LUBBOCK,August 1, 2003 By Shawn Wade
Representativesfrom the Lubbock Chamber of Commerce, including PCG Executive Vice PresidentSteve Verett, traveled to Washington, DC July 22-24.
Thepurpose of the trip was two-fold. First, the Lubbock contingent participated asco-sponsors with the U.S. Chamber of Commerce for a reception honoring newlyelected 19th District Representative Randy Neugebauer. Secondly, thegroup made numerous legislative contacts, including a meeting with the TexasSenatorial delegation to discuss issues critical to the area.
TheWest Texas contingent, which included business people and Chamber of Commercerepresentatives from Lubbock, Big Spring, Midland, Odessa and Seminole,received legislative updates on a wide ranging set of issues.
Briefingswere held with staff members from the offices of Senators Kay Bailey Hutchisonand John Cornyn, The group also met with Senate and House Agriculture Committeestaff members and sat down with 17th District Representative CharlesStenholm of Stamford and newly elected 19th District RepresentativeRandy Neugebauer of Lubbock.
Policyareas discussed by the group included the latest developments on trade,agriculture, and energy.
Verettnoted that the Chamber trip proved to be a timely one and provided a perfectopportunity to discuss a number of important issues pertaining to agriculturethat are expected to be taken up after the Congress returns from the Augustrecess.
Verettreported that during the trip he had been able to discuss issues such as theneed for a 2003 crop disaster program; the devastating effects recent U.S.trade pacts have had on cotton, especially the severe impact it has had on theU.S. textile industry; Agricultural Appropriations legislation and theimportance of defending the mechanisms of the 2002 Farm Bill and allowing themto function as designed; and, implementation issues for conservation programs.
LUBBOCK,August 1, 2003 By Shawn Wade
Signingup for the 2001-2002 Crop Disaster Program has been a challenging process formany growers, but not for the reasons many might expect.
Yes,the program is complicated, but most information already in the computer andaccessible to the folks at the Farm Service Agency.
Infact, one of the more challenging aspects of the process has just been gettinginto the office to complete the application. Fortunately, the overlappingpriorities have been juggled quite nicely by FSA employees and the processcontinues to move forward.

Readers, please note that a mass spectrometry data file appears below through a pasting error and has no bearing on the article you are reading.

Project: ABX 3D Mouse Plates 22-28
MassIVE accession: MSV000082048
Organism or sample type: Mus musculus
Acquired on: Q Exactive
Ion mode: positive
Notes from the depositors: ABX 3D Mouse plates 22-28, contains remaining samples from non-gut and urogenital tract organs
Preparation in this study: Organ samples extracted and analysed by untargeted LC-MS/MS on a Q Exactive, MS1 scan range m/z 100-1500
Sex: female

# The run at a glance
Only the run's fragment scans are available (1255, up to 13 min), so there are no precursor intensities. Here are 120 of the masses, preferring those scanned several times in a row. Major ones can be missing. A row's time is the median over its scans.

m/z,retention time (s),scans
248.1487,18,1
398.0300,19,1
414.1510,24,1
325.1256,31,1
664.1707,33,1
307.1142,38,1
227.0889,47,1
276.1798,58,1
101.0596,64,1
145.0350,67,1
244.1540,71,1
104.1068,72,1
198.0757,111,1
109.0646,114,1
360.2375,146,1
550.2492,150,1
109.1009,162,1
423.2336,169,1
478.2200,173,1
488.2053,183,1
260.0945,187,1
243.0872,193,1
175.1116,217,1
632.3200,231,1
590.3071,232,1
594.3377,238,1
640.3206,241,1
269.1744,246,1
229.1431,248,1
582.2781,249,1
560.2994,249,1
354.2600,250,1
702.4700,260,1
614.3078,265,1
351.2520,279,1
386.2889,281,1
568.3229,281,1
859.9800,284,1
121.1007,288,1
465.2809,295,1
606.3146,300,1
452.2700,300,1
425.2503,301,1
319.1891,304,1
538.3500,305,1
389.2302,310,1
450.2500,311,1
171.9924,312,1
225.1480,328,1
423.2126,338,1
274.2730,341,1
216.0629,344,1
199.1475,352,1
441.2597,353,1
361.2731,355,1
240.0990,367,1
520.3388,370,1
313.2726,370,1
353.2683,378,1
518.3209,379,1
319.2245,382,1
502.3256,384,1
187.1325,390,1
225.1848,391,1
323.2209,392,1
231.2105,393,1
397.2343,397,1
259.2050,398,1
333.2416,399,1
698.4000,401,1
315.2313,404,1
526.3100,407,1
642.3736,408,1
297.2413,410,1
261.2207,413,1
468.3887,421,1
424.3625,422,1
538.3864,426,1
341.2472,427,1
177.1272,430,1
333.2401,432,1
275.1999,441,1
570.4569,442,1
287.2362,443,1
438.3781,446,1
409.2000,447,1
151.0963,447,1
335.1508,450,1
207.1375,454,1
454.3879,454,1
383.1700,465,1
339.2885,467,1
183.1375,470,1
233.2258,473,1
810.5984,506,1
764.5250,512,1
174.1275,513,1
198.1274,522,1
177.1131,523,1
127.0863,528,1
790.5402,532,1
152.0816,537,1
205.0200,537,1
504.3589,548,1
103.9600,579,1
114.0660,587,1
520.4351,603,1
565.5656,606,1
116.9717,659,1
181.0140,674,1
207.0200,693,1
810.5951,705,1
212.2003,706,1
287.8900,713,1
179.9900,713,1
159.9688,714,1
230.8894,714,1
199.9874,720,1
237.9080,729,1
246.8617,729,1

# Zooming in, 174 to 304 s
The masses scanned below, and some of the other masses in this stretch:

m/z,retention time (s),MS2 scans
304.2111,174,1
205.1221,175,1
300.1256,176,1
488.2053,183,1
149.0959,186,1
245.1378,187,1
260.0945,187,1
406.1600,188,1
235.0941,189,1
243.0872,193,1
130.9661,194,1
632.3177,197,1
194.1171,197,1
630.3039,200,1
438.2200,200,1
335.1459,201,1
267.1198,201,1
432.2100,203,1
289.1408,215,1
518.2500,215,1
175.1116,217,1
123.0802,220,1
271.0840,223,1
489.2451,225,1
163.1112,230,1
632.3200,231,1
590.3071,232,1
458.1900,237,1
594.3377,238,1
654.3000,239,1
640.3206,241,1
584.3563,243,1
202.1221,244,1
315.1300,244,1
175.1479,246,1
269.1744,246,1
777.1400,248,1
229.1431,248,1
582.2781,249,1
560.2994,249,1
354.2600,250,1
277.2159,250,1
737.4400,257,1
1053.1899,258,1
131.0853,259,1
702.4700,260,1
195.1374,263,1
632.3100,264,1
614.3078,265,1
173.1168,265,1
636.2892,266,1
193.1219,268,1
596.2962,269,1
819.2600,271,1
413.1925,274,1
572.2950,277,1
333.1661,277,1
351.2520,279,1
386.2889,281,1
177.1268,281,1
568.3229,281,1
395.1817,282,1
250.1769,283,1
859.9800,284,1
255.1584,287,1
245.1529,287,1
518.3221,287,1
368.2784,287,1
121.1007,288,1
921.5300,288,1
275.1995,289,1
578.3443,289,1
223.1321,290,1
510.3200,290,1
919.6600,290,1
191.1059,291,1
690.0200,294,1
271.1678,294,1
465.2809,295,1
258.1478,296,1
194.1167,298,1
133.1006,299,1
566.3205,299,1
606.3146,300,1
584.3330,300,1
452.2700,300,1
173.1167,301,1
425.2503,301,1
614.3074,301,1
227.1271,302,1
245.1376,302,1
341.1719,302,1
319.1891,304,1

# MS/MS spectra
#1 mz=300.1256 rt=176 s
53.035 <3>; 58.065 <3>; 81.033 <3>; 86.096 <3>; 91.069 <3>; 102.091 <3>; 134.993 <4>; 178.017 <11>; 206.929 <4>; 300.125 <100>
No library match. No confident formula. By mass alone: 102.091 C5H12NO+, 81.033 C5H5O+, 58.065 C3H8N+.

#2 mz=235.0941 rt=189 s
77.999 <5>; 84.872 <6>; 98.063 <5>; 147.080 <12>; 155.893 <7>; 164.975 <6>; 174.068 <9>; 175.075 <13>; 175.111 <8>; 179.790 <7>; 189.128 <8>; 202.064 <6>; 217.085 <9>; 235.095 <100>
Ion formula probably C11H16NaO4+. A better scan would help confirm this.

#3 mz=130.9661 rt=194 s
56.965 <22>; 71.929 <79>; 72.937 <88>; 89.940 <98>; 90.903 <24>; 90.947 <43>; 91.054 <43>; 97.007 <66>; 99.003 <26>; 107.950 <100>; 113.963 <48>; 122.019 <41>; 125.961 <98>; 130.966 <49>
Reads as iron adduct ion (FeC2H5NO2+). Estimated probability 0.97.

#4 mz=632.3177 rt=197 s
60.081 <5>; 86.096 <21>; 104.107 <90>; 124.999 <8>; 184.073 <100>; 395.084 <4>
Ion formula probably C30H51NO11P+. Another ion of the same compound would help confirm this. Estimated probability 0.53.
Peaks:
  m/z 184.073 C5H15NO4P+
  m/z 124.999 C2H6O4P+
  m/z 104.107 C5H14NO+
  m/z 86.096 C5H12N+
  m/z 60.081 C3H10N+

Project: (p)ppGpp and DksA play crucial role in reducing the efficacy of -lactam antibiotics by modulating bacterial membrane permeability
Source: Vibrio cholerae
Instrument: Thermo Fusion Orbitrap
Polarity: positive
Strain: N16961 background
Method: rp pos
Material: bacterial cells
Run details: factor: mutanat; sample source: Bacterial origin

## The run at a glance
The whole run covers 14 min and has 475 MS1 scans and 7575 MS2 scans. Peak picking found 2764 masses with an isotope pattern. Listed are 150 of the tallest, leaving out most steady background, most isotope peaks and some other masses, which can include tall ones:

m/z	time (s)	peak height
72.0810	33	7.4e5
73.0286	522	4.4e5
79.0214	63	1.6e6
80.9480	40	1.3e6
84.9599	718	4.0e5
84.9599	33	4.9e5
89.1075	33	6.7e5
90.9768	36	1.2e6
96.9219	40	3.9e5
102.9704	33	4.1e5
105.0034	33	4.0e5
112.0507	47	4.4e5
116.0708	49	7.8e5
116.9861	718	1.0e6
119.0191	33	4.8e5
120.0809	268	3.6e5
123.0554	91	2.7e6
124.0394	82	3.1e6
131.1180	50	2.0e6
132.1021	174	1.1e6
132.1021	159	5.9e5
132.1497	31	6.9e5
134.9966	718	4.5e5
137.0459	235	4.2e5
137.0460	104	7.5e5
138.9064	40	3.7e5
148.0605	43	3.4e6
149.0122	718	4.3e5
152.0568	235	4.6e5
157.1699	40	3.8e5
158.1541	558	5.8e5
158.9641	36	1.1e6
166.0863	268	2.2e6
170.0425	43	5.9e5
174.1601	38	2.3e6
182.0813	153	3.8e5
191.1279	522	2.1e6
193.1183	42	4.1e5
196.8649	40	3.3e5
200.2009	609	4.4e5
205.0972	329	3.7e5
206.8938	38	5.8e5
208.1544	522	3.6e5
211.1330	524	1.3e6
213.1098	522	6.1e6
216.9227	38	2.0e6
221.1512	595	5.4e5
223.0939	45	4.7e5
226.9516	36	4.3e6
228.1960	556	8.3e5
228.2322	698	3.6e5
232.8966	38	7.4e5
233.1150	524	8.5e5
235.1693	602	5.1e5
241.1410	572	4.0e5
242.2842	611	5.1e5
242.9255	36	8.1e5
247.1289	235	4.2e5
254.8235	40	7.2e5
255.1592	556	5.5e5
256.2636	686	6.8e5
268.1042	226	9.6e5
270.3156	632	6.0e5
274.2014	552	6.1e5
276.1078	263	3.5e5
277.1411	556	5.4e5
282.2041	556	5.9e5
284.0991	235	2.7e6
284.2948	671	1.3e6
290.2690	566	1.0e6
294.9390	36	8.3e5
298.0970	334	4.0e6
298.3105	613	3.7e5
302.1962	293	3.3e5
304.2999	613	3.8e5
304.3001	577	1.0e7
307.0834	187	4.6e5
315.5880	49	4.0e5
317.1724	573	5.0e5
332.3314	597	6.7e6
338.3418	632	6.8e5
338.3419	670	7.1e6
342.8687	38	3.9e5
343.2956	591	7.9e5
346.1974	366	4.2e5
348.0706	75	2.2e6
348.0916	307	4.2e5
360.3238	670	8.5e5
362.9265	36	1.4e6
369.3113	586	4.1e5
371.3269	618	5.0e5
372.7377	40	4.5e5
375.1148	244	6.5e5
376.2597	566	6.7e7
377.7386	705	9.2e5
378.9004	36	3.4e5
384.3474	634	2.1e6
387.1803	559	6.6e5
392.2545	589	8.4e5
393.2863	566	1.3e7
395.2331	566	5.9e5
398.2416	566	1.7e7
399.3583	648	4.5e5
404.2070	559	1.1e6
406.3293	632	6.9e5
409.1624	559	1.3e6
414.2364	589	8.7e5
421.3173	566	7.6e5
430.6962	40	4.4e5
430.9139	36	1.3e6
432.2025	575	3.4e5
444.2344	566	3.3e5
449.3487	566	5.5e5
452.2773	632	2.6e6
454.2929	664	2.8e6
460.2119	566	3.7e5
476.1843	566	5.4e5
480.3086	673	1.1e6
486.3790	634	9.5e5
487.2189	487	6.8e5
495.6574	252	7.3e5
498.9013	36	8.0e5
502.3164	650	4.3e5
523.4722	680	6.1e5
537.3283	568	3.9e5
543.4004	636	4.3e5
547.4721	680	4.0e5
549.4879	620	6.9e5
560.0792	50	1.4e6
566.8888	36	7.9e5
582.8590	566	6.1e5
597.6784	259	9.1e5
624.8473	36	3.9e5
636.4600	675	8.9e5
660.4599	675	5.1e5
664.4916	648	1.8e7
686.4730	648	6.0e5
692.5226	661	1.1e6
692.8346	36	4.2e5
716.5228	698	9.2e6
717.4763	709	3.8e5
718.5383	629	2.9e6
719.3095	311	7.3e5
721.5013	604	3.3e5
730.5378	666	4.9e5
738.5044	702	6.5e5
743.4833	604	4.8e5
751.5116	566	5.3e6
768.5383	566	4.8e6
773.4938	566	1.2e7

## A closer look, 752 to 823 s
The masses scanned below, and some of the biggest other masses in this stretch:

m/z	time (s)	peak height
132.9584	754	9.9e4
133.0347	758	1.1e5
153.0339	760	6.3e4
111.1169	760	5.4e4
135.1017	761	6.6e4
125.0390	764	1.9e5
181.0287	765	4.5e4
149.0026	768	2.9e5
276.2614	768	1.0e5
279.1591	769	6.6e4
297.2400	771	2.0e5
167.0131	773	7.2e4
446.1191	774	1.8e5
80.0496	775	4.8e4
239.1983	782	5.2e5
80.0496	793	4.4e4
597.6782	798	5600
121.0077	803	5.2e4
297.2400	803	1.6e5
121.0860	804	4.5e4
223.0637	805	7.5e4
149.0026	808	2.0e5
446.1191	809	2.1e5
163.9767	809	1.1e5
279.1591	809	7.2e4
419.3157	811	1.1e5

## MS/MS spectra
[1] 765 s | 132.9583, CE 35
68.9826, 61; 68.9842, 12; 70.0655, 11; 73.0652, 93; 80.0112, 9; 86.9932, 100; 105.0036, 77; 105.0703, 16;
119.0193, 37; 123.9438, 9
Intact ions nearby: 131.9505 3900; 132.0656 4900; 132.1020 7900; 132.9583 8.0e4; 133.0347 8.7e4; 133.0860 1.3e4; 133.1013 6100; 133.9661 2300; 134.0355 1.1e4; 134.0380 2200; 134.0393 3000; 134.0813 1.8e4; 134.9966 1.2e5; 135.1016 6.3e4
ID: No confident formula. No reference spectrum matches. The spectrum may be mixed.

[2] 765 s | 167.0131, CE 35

Oneaspect of the program that producers do not need to worry about right know iswhether or not they will run out of time to sign-up for the program before theycan get down to the FSA office. Officially, the 2001-2002 CDP sign-up windowends August 25, 2003 and leaves plenty of time for setting appointments andgetting to the FSA office. Due to the number of applications that some countiesmust handle some offices are already scheduling CDP appointments for after theAugust 25 date.
Itis important to note that the regulations governing the program DO provide foran extension of the sign-up period. The rules allow the FSA DeputyAdministrator the discretion to set a later date as necessary.
Italso provides growers who did not qualify for benefits for the crop lossportion of the program, time to study whether they can qualify for assistancebased on reduced crop quality.
The2001-2002 Quality Loss program will be figured on a bale-by-bale basiscomparing the average quality of each bale to an average quality for thecounty. A 20 percent decrease in the average loan value of a bale compared tothe county average will trigger a payment under this section.
TexasCooperative Extension Risk Management Specialist Jay Yates has prepared a shortsummary of the Quality loss program to help producers make this determination.
Itis important to note that producers who only suffered quality losses will haveto contact FSA in order to determine their eligibility.
Acopy of the TCE publication is available on the PCG website at: www.plainscotton.org
TexasCooperative Extension will conduct a series of Counter-cyclical PaymentWorkshops, sponsored by Plains Cotton Growers, at three locations around theHigh Plains on August 5 and 6. Times and location for the workshop nearest youare:
August5 9:00 a.m.-Plainview,Ollie Liner Center
2:00p.m.-Muleshoe, Bailey County
August6 9:00 a.m.-Brownfield,Terry County
LivestockBarn (2 miles north of
Brownfieldon FM 137)
Advanceregistration is not required to attend the workshops. Anyone interested inobtaining additional information may contact Dr. Jackie Smith or Jay Yates atthe Lubbock Research and Extension at 806-746-6101.